India’s export engine of growth has stalled. Its growth fell to 1.5% in FY24 (AE2) even as GDP growth has galloped to 7.6%. Not just that, in the current decade of FY15-FY24, average growth in exports fell to 5.2%, against 13.9% during the previous decade FY05-FY14 ((2011-12 GDP series, constant prices).

One may argue that the fall in exports is miniscule in terms of GDP – exports accounting for 21.3% of the GDP during FY15-FY24, compared to 21.7% in the previous decade FY05-FY14. But this small 0.4 percentage fall may be because (i) the overall slowdown in the economy with the GDP growth falling to average of 5.9% in the current decade, against 6.8% in the previous decade (2011-12 GDP series, constant prices). But it shouldn’t be forgotten that (ii) the 2004-05 GDP series (constant prices) of the time showed exports accounted for 24.1% of the GDP during FY05-FY14. So, the fall in exports is quite substantially – 2.8 percentage points of the GDP.

But why this fall in exports?

Decadal agricultural exports crash to 2% – from 20.3%

The latest data on agricultural exports (Ministry of Commerce and Industry and RBI) – first flagged by agriculture expert Ashok Gulati on May 13, 2024, shows:

(i)        In FY24, agricultural exports fell to $48.8 billion – from $53.12 billion in FY23 and $50.2% in FY22. A decade ago, in FY14, it stood at $42.6 billion.

(ii)     Growth in agricultural exports crashed to average of 2% in the current decade of FY15-FY24, against 20.3% during the previous decade of FY05-FY14.

(iii)  As against one negative growth year in the previous decade, FY09 (-4.9%), the current decade has four negative growth fiscals – FY15 (-9.8%), FY16 (-17%), FY20 (-8.8%) and FY24 (-8.2%).

(iv)  In all, agricultural exports grew 1.1 times in the current decade – over the previous decade while the GDP grew by 1.8 times in the same period.

Two primary reasons for this fall can be easily discerned: (a) fluctuations in international food prices (exogenous factor) and (b) arbitrary trade policies (endogenous factor). There are more.

First the exogenous factor.

The FAO’s Food Price Index (FFPI) shows, international food prices sharply went up during 2008-14 (averaging 115.1) – from 2005-07 (averaging 78.1). Recall the Great Recession of 2007-09 and the upheaval it caused? The FFPI then crashed during 2015-2020 (averaging 95.4), but sharply went up during 2021-2024 (averaging 128.4). The sharp spike, which started in 2021, was caused by the pandemic and uncertain climatic conditions. It continues due to the disruptions caused by the Russia-Ukraine war, which began in February 2022, and the global inflation around and after that (which is easing now).

While external factors are beyond control (both decades saw sharp fluctuations in international food prices), it is the frequent and overnight bans and restrictions on agricultural exports on key items like wheat, rice, sugar, onion etc., beginning with 2022, which has severely damaged agricultural exports. For instance, a complete ban on onion exports (imposed in December 2023) was partially lifted, only for the Gujarat’s white onions on April 25, 2024– just ahead of the polling in state on May 7. For the Maharashtra’s red onions, the ban was lifted on May 5– Maharashtra’s onion belt of Nasik and Dindori go to polls on May 20.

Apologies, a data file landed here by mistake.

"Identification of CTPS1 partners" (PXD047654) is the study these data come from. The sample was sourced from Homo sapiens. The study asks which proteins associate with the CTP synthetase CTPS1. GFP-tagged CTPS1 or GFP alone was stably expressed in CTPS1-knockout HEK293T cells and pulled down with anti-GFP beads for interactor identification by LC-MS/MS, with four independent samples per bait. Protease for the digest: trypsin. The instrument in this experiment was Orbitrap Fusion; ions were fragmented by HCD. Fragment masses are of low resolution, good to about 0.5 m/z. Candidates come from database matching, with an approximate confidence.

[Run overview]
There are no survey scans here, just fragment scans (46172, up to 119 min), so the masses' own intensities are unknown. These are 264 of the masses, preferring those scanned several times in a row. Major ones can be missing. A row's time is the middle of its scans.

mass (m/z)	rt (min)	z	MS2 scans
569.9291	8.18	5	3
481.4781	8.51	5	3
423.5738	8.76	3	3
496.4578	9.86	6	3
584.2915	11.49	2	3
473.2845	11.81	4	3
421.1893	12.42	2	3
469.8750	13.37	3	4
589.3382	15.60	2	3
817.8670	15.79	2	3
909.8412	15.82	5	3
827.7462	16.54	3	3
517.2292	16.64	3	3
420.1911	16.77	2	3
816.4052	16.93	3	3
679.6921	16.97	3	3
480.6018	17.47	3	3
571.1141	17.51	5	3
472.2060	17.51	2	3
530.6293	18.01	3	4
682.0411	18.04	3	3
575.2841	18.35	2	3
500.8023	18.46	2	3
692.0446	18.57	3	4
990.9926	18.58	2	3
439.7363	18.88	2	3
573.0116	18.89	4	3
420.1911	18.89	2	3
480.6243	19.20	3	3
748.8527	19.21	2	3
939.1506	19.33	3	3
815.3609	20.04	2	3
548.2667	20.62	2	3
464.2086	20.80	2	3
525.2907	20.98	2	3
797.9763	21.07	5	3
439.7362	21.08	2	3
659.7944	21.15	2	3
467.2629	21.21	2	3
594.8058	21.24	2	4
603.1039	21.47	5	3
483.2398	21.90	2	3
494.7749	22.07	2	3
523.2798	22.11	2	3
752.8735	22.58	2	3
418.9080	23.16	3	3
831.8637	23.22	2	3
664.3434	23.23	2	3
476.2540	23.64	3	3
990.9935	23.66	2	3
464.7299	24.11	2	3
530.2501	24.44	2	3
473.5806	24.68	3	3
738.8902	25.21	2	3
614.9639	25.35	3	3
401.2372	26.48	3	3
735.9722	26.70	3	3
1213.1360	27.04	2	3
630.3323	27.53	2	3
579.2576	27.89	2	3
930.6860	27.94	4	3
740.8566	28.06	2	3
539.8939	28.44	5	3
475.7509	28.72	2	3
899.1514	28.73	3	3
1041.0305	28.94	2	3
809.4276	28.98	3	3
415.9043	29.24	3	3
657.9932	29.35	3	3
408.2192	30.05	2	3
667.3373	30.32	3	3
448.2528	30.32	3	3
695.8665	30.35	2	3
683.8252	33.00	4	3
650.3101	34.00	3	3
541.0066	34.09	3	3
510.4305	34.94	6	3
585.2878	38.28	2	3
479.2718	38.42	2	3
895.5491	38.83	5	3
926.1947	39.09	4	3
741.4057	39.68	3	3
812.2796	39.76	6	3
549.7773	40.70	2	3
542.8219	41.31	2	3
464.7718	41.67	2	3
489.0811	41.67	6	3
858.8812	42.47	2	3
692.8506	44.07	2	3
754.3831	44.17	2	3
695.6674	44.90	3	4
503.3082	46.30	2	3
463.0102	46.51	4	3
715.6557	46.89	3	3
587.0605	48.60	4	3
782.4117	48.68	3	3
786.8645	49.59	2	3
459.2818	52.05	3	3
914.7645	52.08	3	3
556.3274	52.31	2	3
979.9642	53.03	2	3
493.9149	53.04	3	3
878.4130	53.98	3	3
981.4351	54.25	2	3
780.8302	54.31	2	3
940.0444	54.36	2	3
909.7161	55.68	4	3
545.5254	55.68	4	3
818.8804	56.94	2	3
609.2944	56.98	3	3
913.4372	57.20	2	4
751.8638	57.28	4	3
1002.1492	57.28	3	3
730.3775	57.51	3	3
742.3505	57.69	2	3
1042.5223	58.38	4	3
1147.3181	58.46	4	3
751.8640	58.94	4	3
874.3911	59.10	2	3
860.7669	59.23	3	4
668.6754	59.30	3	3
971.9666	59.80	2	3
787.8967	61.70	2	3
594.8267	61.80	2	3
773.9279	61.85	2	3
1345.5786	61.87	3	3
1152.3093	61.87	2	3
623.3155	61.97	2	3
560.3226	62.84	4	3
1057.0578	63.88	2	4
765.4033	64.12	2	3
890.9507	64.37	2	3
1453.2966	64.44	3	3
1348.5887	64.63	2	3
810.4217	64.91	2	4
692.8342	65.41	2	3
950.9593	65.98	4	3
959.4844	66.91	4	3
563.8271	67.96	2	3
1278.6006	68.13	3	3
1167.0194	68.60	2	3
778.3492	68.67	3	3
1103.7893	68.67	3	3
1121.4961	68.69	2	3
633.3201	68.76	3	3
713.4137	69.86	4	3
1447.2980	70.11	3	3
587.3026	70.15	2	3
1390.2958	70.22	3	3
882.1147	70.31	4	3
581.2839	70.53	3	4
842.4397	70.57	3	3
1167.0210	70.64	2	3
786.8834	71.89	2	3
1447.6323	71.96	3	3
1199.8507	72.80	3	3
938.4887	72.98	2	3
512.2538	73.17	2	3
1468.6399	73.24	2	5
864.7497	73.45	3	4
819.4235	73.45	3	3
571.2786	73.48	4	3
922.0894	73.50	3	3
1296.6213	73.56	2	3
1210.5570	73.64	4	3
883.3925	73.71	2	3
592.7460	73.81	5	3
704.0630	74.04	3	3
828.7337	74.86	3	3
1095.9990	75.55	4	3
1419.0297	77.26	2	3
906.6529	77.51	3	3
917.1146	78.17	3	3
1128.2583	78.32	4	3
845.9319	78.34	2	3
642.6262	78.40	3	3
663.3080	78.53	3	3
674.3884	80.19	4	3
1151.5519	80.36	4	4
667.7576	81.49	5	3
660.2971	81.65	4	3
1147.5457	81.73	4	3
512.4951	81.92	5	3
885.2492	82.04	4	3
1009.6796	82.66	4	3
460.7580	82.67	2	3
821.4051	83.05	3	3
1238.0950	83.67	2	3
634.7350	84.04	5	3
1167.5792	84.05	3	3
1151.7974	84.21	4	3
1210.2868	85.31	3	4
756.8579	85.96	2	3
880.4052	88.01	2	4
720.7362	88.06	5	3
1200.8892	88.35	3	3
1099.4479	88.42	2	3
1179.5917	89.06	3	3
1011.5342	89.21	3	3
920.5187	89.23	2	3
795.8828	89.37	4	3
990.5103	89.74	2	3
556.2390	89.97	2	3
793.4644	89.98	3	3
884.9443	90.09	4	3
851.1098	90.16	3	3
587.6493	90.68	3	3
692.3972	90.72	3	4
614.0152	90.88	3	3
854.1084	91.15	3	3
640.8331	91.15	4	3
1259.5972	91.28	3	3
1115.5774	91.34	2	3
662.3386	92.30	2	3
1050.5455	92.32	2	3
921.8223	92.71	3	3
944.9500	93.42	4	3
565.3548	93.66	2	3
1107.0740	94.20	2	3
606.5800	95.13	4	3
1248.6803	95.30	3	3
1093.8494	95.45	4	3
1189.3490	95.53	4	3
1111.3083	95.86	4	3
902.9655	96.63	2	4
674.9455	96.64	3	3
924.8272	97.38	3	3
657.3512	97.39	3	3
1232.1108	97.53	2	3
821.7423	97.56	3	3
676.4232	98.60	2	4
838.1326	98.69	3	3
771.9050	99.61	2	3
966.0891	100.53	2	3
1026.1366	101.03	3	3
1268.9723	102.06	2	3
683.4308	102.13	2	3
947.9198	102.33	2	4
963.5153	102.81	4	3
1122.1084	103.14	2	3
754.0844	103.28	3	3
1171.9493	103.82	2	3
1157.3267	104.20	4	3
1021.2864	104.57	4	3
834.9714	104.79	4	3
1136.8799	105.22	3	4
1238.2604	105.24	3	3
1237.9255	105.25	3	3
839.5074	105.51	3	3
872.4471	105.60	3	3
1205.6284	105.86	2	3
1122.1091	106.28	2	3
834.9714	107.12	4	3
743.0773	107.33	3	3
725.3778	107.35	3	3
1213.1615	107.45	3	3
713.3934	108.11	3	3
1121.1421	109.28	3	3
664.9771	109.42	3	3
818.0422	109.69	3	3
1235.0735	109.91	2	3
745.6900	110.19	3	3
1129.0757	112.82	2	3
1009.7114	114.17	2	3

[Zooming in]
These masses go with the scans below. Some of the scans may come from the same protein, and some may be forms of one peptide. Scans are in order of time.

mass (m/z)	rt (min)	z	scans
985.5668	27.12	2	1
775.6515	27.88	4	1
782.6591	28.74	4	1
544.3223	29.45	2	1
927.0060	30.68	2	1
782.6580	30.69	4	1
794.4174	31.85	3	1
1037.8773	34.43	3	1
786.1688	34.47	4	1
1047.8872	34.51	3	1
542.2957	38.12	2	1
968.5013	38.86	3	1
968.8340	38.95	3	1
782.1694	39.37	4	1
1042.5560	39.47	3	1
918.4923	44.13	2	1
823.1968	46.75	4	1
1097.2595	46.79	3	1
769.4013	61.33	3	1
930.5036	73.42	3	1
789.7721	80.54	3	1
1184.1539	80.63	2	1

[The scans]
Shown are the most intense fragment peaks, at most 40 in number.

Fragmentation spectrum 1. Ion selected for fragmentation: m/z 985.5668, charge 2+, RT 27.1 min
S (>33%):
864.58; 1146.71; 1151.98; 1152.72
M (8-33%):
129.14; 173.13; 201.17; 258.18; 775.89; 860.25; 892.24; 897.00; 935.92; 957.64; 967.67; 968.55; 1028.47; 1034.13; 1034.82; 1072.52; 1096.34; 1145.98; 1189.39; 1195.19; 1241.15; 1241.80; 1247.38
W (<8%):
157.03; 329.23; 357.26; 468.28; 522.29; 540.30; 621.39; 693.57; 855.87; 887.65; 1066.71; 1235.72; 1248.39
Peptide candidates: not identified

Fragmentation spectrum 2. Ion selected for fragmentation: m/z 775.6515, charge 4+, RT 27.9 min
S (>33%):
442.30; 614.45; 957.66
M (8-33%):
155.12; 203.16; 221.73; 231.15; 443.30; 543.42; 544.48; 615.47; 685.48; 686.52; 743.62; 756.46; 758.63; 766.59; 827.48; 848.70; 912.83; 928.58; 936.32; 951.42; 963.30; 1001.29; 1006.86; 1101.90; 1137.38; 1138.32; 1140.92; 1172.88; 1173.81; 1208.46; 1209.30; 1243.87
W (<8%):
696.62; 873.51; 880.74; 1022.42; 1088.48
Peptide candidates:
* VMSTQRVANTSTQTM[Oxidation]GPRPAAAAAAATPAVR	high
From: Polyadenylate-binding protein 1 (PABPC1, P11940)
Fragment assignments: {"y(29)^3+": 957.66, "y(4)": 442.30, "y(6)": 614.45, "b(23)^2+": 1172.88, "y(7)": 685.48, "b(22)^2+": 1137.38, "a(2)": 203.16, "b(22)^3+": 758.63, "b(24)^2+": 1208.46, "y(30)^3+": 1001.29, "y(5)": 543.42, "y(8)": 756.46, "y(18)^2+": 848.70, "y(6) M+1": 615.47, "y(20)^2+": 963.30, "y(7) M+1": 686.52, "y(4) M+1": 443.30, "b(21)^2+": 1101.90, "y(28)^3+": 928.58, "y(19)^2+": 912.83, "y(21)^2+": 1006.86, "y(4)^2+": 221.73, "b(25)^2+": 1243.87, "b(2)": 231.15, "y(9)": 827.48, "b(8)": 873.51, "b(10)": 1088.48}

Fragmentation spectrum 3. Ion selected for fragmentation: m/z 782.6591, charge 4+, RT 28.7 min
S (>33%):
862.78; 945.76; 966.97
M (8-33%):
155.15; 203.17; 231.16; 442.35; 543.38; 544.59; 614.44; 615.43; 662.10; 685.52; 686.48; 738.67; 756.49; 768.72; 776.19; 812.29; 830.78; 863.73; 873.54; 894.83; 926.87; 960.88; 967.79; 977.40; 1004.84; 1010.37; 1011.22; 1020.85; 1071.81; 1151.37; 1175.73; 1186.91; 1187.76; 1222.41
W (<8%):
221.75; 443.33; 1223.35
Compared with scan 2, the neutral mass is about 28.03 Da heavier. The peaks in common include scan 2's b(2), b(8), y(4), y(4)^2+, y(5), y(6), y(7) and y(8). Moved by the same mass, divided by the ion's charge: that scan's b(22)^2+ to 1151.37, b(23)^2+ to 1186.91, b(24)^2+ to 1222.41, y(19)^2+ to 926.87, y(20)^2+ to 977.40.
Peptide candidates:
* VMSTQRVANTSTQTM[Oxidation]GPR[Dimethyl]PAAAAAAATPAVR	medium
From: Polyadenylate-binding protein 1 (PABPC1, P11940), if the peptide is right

Decadal merchandise exports crash to 4.4% - from 18.1%

Official data (Ministry of Commerce and Industry, in USD) shows a drastic fall in the growth of (a) merchandise exports (b) merchandise imports and (c) a rise in merchandise trade deficits. The details:

  • Growth in merchandise exports fell by -3.1% in FY24.

  • Average decadal growth in merchandise exports fell to 4.4% during FY15-FY24 – from 18.1% during FY05-FY14. As against two negative growth fiscals in the previous decade – FY10 (-3.5%) and FY13 (-1.8%) – it increased to five – FY15 (-1.3%), FY16 (-15.5%), FY20 (-5.1%), FY21 (-6.1%) ad FY24 (-3.1%).

  • Merchandise exports’ share of the GDP also fell – from average of 15.5% during first half of FY12-FY17 to 12.5% during the second half of FY18-FY23 (RE1, MoSPI, in Rupee terms), FY24 data will be released by the MoSPI next year).

  • Growth in imports of merchandise goods fell drastically too – from 20.5% in the previous decade to 5.9% in the current decade.

  • Deficits due to merchandise trade has risen sharply – from an average of $107.9 billion in the previous decade to $166.9 billion in the current decade. Although overall trade deficits in terms of the GDP have fallen substantially – significantly improving forex reserve – the real reason for this would be clear soon.

For better appreciation of the above point, and their adverse implications, a few things need to be kept in mind.

The protectionism (import tariff and non-tariff barriers) has hurt merchandise exports (i) because of “import intensity” of exported goods. India is (ii) not a significant participant in global value chains (GBCs). Restricting imports hurt its future trade prospects. India has (iii) kept away from mega trading blocs of the world – RCEP and IPEF – which affects its chances of becoming part of GVCs.